Workers repairing a landslip on the railway near Guildford, Surrey, have uncovered a small cave believed to be from the 14th century.
Made up of several sections ranging from 0.3 metres to about 0.7 metres high, the sandstone cave may once have been much larger, but only this small piece survived the digging of the railway cutting through the hill in the early 1840s. It was discovered during work to stabilise and protect the railway embankment.
A specialist archaeological contractor has suggested that it was a late-medieval shrine or hermitage associated with the early 14th century chapel of St Catherine, the ruins of which are situated on the hill nearby. It may have even earlier origins as a site of cult activity, due to its pre-14th century name of Drakehill – ‘Hill of the Dragon’.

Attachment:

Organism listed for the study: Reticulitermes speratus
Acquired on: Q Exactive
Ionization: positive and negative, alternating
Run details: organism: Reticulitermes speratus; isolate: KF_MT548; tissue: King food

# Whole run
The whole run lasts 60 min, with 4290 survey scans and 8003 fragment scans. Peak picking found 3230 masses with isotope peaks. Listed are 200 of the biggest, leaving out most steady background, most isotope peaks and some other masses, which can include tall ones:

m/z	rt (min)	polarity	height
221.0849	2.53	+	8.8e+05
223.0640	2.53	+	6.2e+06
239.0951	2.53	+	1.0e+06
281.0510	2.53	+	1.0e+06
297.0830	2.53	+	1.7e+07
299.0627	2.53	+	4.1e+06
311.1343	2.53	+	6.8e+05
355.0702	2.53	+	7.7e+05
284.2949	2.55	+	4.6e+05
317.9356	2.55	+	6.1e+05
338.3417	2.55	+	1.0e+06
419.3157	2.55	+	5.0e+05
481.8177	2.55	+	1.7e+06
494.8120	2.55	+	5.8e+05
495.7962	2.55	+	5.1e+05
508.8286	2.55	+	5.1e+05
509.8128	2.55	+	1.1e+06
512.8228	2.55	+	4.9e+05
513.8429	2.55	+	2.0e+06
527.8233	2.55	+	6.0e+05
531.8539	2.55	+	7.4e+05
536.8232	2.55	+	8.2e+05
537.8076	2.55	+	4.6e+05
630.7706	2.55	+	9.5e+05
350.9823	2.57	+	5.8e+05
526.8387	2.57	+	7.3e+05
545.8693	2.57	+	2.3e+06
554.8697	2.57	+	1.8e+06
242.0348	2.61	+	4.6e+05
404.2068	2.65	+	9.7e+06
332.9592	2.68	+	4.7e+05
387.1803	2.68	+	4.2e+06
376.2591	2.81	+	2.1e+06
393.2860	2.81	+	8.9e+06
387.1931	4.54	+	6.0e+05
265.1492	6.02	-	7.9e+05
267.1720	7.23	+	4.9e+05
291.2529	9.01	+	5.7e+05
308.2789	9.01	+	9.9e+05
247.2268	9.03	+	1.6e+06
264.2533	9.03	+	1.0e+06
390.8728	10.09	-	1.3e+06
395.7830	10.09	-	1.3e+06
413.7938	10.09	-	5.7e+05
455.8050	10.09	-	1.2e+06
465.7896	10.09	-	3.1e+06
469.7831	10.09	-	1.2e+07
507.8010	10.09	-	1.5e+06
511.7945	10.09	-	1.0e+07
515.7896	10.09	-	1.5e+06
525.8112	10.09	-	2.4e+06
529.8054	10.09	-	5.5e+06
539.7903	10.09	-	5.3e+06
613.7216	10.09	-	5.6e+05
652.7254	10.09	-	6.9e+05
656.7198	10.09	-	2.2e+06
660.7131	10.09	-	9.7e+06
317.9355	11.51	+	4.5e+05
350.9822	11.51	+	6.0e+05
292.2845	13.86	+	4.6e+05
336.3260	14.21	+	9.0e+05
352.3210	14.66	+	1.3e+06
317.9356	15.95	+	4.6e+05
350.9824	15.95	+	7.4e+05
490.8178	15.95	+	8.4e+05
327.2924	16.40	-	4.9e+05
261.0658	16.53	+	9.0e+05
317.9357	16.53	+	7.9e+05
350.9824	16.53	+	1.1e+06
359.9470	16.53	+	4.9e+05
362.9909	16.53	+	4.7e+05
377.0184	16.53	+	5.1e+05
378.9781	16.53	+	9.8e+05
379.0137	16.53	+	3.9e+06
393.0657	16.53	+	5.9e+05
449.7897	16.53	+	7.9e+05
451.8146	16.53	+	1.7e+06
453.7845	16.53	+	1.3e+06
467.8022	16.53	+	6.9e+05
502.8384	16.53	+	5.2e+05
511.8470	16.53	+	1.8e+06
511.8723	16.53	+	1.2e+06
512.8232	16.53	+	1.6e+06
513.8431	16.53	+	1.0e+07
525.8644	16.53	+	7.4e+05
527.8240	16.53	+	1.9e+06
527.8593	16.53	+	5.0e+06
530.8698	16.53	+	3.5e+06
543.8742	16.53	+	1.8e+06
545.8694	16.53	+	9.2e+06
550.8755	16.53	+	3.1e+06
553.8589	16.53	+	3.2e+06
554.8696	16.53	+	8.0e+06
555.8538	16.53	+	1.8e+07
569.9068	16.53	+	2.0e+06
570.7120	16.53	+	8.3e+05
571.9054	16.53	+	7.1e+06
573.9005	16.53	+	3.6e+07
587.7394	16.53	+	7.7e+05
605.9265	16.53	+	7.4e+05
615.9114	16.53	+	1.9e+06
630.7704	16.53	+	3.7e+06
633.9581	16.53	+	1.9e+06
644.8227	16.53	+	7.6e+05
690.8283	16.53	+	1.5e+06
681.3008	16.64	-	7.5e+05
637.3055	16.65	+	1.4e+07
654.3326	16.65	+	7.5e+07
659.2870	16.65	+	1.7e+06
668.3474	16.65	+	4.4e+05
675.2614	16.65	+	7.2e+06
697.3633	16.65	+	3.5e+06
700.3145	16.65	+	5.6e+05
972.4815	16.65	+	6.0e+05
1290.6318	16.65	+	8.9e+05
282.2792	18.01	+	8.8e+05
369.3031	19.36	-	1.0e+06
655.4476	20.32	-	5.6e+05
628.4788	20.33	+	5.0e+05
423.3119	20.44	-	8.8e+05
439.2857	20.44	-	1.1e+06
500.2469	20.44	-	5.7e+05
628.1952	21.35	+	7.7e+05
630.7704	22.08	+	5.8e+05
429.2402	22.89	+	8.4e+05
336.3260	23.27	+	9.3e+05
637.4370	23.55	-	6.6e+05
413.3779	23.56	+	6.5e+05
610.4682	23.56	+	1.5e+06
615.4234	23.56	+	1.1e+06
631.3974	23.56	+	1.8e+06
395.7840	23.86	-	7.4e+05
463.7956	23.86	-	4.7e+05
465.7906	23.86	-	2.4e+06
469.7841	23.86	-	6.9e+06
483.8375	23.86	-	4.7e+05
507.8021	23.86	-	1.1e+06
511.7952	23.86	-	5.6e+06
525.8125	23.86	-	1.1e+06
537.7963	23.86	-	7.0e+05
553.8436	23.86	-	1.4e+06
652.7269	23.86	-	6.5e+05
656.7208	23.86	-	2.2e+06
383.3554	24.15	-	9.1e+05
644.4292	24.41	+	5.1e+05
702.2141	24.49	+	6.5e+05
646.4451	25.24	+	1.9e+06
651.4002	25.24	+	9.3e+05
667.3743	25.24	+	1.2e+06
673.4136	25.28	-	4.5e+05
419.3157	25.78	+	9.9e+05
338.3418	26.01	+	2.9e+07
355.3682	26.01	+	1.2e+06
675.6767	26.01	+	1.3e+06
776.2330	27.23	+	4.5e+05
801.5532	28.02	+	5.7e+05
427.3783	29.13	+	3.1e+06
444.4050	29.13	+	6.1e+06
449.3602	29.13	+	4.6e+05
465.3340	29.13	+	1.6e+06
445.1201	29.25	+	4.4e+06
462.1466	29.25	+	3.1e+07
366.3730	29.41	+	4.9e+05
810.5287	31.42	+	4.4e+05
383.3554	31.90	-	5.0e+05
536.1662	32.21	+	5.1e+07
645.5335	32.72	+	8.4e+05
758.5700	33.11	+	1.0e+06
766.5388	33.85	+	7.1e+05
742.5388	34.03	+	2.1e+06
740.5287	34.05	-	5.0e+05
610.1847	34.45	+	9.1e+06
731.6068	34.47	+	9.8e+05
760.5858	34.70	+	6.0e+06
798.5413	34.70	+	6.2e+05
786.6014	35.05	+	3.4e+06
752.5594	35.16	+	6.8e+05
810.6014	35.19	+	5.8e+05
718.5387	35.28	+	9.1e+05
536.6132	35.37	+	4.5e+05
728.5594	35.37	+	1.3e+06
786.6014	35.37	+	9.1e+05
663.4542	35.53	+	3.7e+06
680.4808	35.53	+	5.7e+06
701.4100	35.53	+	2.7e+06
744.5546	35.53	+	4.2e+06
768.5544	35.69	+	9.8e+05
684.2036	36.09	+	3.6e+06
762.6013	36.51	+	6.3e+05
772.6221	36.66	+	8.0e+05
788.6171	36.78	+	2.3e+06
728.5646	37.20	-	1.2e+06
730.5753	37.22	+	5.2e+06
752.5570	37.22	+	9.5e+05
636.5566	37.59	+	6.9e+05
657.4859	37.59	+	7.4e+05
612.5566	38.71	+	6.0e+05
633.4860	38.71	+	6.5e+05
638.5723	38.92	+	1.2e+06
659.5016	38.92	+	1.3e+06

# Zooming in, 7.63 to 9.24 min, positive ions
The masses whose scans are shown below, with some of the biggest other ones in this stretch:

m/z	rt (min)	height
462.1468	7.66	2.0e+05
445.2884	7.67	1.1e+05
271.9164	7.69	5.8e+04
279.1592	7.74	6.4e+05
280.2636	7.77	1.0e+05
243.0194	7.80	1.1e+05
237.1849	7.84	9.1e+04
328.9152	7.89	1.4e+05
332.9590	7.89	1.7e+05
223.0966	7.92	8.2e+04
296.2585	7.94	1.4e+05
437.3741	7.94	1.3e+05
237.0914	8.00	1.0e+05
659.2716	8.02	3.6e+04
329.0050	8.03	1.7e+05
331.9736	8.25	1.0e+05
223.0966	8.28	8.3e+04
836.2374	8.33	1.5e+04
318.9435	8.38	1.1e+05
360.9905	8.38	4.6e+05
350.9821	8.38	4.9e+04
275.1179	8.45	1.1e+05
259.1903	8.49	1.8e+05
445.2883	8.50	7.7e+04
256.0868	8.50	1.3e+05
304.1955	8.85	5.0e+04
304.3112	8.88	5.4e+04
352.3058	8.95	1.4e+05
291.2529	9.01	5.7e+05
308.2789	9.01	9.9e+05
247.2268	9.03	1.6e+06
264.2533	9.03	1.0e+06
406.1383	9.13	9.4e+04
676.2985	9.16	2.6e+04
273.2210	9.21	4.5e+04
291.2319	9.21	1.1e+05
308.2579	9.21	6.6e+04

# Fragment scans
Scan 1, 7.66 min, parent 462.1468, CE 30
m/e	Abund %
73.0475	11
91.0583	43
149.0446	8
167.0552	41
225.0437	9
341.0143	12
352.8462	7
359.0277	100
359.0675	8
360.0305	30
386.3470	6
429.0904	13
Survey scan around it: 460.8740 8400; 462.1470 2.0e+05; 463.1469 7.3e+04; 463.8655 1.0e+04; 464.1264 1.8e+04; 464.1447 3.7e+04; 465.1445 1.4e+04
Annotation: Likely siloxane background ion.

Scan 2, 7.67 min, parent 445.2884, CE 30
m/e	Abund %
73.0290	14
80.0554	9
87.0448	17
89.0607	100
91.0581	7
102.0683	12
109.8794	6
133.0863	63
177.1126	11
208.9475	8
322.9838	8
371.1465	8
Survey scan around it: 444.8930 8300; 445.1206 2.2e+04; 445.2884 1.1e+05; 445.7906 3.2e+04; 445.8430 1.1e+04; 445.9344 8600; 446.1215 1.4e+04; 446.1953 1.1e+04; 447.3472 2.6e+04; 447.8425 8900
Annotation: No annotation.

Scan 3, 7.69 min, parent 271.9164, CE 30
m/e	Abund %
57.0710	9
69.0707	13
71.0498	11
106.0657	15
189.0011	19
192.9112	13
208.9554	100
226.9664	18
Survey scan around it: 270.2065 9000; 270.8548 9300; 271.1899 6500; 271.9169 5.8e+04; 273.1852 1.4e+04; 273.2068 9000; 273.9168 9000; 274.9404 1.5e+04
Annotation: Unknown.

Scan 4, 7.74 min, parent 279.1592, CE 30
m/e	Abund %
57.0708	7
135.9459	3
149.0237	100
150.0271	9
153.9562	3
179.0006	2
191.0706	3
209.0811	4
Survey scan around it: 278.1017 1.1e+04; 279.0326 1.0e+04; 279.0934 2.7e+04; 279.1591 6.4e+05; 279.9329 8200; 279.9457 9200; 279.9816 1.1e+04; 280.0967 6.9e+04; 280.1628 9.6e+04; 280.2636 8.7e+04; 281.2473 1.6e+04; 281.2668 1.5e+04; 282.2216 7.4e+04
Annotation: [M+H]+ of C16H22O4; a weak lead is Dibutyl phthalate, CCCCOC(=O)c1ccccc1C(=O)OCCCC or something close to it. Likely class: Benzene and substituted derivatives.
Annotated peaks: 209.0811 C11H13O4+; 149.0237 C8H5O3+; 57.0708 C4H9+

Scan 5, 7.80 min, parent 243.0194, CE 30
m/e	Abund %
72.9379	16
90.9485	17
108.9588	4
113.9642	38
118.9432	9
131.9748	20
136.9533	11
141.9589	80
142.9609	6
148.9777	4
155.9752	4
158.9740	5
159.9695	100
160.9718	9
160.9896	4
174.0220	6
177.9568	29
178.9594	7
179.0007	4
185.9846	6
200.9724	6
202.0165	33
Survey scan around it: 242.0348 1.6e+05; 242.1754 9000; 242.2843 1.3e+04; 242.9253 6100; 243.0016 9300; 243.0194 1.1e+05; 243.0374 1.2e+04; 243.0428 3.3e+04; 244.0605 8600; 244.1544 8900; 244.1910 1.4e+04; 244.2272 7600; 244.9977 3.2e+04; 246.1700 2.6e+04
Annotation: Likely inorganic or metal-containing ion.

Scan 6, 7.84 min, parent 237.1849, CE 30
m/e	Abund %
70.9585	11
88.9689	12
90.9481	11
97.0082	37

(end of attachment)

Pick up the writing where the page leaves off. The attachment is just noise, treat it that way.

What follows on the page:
Inside the cave there are eight or nine niches. One is decorated in dots with a Calvary cross nearby. There is further evidence of writing and other markings across the cave ceiling – the cave is partially covered in deposits of black dust, which is believed to be soot from lamps.
The remains of two suspected fire-pits were also uncovered in the cave floor. The hope is that radiocarbon dating can be used to establish the period when the cave was in use.
Network Rail’s Wessex route director Mark Killick said: “This is an unexpected and fascinating discovery that helps to visualise and understand the rich history of the area.
“A full and detailed record of the cave has been made and every effort will be made to preserve elements where possible during the regrading of the delicate and vulnerable sandstone cutting.”
A spokesperson from Archaeology South East added: “The cave contained what appear to be shrines or decorative niches, together with carved initials and other markings. The old name for St Catherine’s Hill is Drakehull ‘The Hill of the Dragon’, so this has obviously been a site of ritual significance long before the construction of the church on the top of the hill in the late 13th century.
“Work is underway to analyse soot and charcoal found inside the cave, which will hopefully tell us more about how and when it was used.”